“You need a blender, or a NutriBullet or something similar, because they are so handy for blending nuts and things like that. Nutritional yeast is a real good too, that’s got a nutty, cheesy flavour that can be used in so many things: I use it in my tofu scramble every morning.”
Further indication of Watson’s vegan venture are her brand-new range of ready meals. It’s all part of a drive to prove that going vegan doesn’t necessarily mean giving anything up, and anyone – even people with schedules as jam-packed as her own – can get involved.
“They’re for the average person who wants to go vegan but doesn’t have time to cook every day,” she says of the Feed Me Vegan ready meal range. “People will buy the cookbooks and use them for special occasions or the weekends, but during the week it can be a lot harder especially for people who work full time. I just wanted to make it as easy as possible for people to make that switch. And I did it for myself a bit! Sometimes I just don’t want to cook. To be able to just pop something vegan in the microwave or the oven, not have to cook, not have to put in the hard graft, that’s nice sometimes. Alongside that, I definitely saw a gap in the market, there’s not really a lot out there right now, even though it’s growing quite rapidly.
“A lot of people just presume you eat only vegetables and lettuce, but actually I have every single thing that anyone else who eats meat has, I just make vegan versions of it. Stuff like spaghetti bolognese, stews, shepherd’s pie, curries – you just wouldn’t know they’re vegan because there are so many meat substitutes you can use. And vegan food in general is actually, I think, packed with more flavours and textures because you are having to use different spices and thinking a bit outside of the box.”
Take, for example, Watson’s play on the traditional roast dinner. Once a definitive symbol of Britain’s firm ‘meat and two veg’ mind-set, there’s now no reason why vegetarians and vegans can’t put their own spin on a savoury show-stopper on Sundays.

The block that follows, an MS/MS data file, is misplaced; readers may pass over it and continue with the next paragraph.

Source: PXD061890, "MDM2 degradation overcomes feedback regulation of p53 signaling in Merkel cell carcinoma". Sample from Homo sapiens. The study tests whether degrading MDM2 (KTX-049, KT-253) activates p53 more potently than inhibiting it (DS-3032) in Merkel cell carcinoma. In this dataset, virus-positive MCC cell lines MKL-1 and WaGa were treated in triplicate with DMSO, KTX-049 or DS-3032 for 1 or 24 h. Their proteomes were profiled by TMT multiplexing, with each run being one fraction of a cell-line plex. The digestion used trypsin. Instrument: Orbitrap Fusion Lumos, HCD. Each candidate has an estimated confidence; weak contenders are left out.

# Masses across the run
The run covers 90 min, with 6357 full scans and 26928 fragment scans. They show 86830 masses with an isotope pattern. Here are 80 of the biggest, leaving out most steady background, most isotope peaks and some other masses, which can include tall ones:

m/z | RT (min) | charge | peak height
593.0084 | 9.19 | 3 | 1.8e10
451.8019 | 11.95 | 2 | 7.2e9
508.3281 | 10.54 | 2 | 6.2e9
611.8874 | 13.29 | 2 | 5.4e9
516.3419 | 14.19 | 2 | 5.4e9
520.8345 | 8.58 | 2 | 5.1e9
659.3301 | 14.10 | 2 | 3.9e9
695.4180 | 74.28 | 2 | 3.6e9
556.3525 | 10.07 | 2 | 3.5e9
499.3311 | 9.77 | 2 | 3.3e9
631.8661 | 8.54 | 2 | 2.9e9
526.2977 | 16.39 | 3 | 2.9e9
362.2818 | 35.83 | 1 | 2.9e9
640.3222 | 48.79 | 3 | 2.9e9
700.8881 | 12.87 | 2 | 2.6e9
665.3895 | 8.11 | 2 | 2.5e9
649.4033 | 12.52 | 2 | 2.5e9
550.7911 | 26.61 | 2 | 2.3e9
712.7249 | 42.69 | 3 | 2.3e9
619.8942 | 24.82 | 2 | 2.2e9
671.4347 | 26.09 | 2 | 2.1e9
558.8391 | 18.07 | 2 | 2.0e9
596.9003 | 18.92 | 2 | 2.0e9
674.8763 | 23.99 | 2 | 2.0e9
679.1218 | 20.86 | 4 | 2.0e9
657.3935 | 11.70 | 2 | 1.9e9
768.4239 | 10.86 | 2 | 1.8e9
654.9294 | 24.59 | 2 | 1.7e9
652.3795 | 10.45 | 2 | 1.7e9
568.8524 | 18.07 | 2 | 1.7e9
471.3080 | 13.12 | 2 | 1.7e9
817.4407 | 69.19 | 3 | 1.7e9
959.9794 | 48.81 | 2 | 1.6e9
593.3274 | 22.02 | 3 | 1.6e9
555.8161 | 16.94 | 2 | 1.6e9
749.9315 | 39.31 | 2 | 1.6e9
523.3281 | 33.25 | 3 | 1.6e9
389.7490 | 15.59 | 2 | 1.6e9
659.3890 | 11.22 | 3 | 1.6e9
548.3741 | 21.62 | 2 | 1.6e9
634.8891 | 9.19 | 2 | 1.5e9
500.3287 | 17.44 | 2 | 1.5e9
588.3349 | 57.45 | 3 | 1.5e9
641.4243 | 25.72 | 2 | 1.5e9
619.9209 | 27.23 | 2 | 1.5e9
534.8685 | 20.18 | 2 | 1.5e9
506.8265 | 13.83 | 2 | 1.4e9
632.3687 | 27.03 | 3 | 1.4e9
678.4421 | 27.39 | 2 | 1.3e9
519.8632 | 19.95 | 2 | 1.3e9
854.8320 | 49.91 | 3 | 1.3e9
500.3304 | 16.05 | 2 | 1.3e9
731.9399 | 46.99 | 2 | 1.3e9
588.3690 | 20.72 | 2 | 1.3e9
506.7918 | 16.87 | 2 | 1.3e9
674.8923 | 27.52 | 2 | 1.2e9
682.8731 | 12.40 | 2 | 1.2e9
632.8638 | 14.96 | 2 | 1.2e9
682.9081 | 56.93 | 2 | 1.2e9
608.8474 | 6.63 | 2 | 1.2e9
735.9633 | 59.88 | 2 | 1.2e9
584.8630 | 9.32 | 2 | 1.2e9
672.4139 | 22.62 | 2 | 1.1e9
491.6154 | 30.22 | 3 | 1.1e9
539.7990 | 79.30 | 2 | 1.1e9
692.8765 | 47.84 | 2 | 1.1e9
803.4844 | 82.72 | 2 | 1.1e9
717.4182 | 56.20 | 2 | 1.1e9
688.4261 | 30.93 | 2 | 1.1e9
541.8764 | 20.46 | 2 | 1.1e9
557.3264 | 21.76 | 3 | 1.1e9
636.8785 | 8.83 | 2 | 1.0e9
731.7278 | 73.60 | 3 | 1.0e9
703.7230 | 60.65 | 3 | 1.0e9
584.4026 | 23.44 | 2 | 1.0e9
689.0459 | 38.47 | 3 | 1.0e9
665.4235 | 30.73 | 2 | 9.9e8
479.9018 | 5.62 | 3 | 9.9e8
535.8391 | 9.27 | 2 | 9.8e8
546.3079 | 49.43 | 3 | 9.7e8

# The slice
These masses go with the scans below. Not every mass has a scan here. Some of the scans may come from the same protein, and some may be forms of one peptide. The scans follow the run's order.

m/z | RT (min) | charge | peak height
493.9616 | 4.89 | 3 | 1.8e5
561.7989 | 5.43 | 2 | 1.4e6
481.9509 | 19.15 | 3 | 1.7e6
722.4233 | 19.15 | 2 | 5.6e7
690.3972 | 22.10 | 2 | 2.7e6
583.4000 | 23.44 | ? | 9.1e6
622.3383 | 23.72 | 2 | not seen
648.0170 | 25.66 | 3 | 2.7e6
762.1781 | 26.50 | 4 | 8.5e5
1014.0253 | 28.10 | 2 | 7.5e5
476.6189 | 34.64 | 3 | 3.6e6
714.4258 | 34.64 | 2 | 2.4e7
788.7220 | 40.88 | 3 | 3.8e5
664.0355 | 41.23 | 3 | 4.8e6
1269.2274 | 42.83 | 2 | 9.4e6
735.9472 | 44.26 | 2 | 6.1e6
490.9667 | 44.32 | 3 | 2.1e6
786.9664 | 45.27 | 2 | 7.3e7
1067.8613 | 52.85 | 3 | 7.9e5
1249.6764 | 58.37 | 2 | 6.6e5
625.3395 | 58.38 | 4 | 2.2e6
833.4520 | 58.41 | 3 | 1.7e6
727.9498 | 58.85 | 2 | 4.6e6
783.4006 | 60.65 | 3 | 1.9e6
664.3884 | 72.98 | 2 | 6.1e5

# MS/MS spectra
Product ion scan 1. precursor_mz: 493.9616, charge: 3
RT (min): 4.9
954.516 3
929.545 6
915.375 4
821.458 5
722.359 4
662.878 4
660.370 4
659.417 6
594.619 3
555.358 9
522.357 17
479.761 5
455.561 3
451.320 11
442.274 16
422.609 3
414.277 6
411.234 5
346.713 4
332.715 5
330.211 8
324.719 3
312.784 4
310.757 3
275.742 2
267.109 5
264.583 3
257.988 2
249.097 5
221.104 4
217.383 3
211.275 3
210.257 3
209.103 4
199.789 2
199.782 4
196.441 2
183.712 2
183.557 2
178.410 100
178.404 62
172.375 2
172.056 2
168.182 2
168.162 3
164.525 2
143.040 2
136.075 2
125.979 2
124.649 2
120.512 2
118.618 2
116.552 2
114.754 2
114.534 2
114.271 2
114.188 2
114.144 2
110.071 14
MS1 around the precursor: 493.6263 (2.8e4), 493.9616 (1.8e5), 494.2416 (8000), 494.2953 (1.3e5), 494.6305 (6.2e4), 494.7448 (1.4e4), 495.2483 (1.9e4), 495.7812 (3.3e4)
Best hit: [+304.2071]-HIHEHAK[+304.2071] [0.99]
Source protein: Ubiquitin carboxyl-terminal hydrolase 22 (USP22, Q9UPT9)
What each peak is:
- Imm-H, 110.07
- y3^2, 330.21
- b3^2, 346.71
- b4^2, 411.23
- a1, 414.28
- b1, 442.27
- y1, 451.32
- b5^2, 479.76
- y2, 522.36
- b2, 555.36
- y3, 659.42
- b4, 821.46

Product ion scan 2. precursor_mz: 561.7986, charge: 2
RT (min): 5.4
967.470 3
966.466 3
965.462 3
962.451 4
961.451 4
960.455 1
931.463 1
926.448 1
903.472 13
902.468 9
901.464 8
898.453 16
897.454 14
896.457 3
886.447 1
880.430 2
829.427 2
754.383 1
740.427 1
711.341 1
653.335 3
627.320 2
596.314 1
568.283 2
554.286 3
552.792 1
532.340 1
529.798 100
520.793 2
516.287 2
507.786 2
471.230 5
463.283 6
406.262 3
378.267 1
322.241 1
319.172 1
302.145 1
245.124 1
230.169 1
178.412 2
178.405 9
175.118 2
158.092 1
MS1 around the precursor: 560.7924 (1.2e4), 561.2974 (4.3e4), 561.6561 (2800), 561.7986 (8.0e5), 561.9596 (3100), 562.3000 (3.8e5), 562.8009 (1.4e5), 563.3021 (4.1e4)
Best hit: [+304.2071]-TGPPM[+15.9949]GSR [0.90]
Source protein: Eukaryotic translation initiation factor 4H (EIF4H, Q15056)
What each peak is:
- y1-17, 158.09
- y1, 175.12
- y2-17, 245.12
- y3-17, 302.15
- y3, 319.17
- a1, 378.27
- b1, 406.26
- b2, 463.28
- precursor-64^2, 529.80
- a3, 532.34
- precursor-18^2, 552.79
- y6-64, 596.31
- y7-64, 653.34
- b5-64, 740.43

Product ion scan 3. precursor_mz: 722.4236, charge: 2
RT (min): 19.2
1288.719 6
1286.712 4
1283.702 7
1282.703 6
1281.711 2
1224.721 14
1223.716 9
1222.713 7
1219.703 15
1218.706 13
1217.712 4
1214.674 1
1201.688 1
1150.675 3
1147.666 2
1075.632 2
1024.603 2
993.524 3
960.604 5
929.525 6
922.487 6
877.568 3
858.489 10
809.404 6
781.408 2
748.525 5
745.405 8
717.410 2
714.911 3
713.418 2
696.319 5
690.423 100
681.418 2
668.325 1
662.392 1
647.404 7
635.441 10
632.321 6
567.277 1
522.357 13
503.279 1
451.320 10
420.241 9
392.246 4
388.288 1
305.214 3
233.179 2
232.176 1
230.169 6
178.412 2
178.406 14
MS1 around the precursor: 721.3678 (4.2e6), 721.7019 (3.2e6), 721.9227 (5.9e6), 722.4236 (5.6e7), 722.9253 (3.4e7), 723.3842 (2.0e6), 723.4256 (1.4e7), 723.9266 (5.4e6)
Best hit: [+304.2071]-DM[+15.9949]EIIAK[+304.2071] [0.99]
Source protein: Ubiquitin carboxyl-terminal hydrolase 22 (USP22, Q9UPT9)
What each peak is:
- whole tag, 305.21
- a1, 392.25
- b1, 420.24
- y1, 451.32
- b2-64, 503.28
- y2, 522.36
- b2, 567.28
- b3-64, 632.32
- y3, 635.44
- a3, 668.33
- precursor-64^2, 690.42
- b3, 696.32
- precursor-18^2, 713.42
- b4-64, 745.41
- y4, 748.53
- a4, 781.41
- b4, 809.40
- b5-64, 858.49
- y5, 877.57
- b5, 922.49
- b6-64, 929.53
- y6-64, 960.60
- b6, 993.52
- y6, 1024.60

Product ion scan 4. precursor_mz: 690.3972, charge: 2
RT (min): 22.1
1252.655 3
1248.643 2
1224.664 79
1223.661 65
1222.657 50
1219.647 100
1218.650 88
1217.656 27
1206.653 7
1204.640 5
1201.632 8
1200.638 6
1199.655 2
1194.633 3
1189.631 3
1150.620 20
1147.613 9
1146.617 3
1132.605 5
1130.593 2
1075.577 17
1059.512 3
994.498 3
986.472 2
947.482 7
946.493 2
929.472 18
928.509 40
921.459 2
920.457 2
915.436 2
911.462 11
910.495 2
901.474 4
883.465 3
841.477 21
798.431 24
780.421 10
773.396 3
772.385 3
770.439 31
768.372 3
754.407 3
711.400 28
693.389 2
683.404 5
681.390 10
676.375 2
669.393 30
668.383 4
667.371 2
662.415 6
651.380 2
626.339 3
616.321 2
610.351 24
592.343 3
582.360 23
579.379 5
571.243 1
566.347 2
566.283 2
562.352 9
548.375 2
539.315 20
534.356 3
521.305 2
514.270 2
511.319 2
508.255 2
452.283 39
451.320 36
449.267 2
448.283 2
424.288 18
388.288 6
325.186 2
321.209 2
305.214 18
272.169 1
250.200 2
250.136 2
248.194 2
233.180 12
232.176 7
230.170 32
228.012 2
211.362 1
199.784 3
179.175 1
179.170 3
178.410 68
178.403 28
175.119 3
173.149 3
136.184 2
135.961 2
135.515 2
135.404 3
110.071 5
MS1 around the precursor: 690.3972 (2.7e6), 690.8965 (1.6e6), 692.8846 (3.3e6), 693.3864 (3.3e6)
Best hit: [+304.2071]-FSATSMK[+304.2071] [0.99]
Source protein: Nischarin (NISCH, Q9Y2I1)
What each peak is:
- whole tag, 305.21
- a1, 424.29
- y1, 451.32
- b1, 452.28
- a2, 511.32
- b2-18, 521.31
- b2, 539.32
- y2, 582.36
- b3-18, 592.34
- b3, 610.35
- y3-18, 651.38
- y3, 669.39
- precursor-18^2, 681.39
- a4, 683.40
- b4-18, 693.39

“Sometimes I’ll do a lentil roast with mixed lentils, nuts, vegetables and mushrooms – it’s really quite nice and not too dry,” she reveals. “It’s got a great flavour and it’s really easy to make. Or if I’m up for a challenge, I’ll make home-made seitan, which is a meat alternative that’s really high in protein, tastes like meat, looks like meat, but is made from wheat gluten. There’s quite a lot of food on the plate without the meat though, I think. When you’ve made the roast potatoes and the roast vegetables, the Yorkshire puddings – you’ve got a lot of food! I guess it depends on time and who’s going to be there!”
And, as a TV-star-turned-businesswoman who’s more focused on guiding people on their journey to ethical eating and vegan living, Watson is hoping to see more of this from other public eye fugures in the future.
“I haven’t seen that Bake Off vegan week just yet, but I thought it’s amazing!” she enthuses. “It just shows how mainstream it’s really becoming and that there is a demand for it. I know that Jamie Oliver always talks about vegan, plant-based food – he’s a massive supporter of it. I think that it’ll happen naturally, if I’m honest. People will see there is a demand for it and they should get on the bandwagon. Bigger names have that profile and they should be able to show people better than anyone how amazing and different vegan food can be.”
Feed Me Vegan: For All Occasions by Lucy Watson is available now via Little Brown Book Group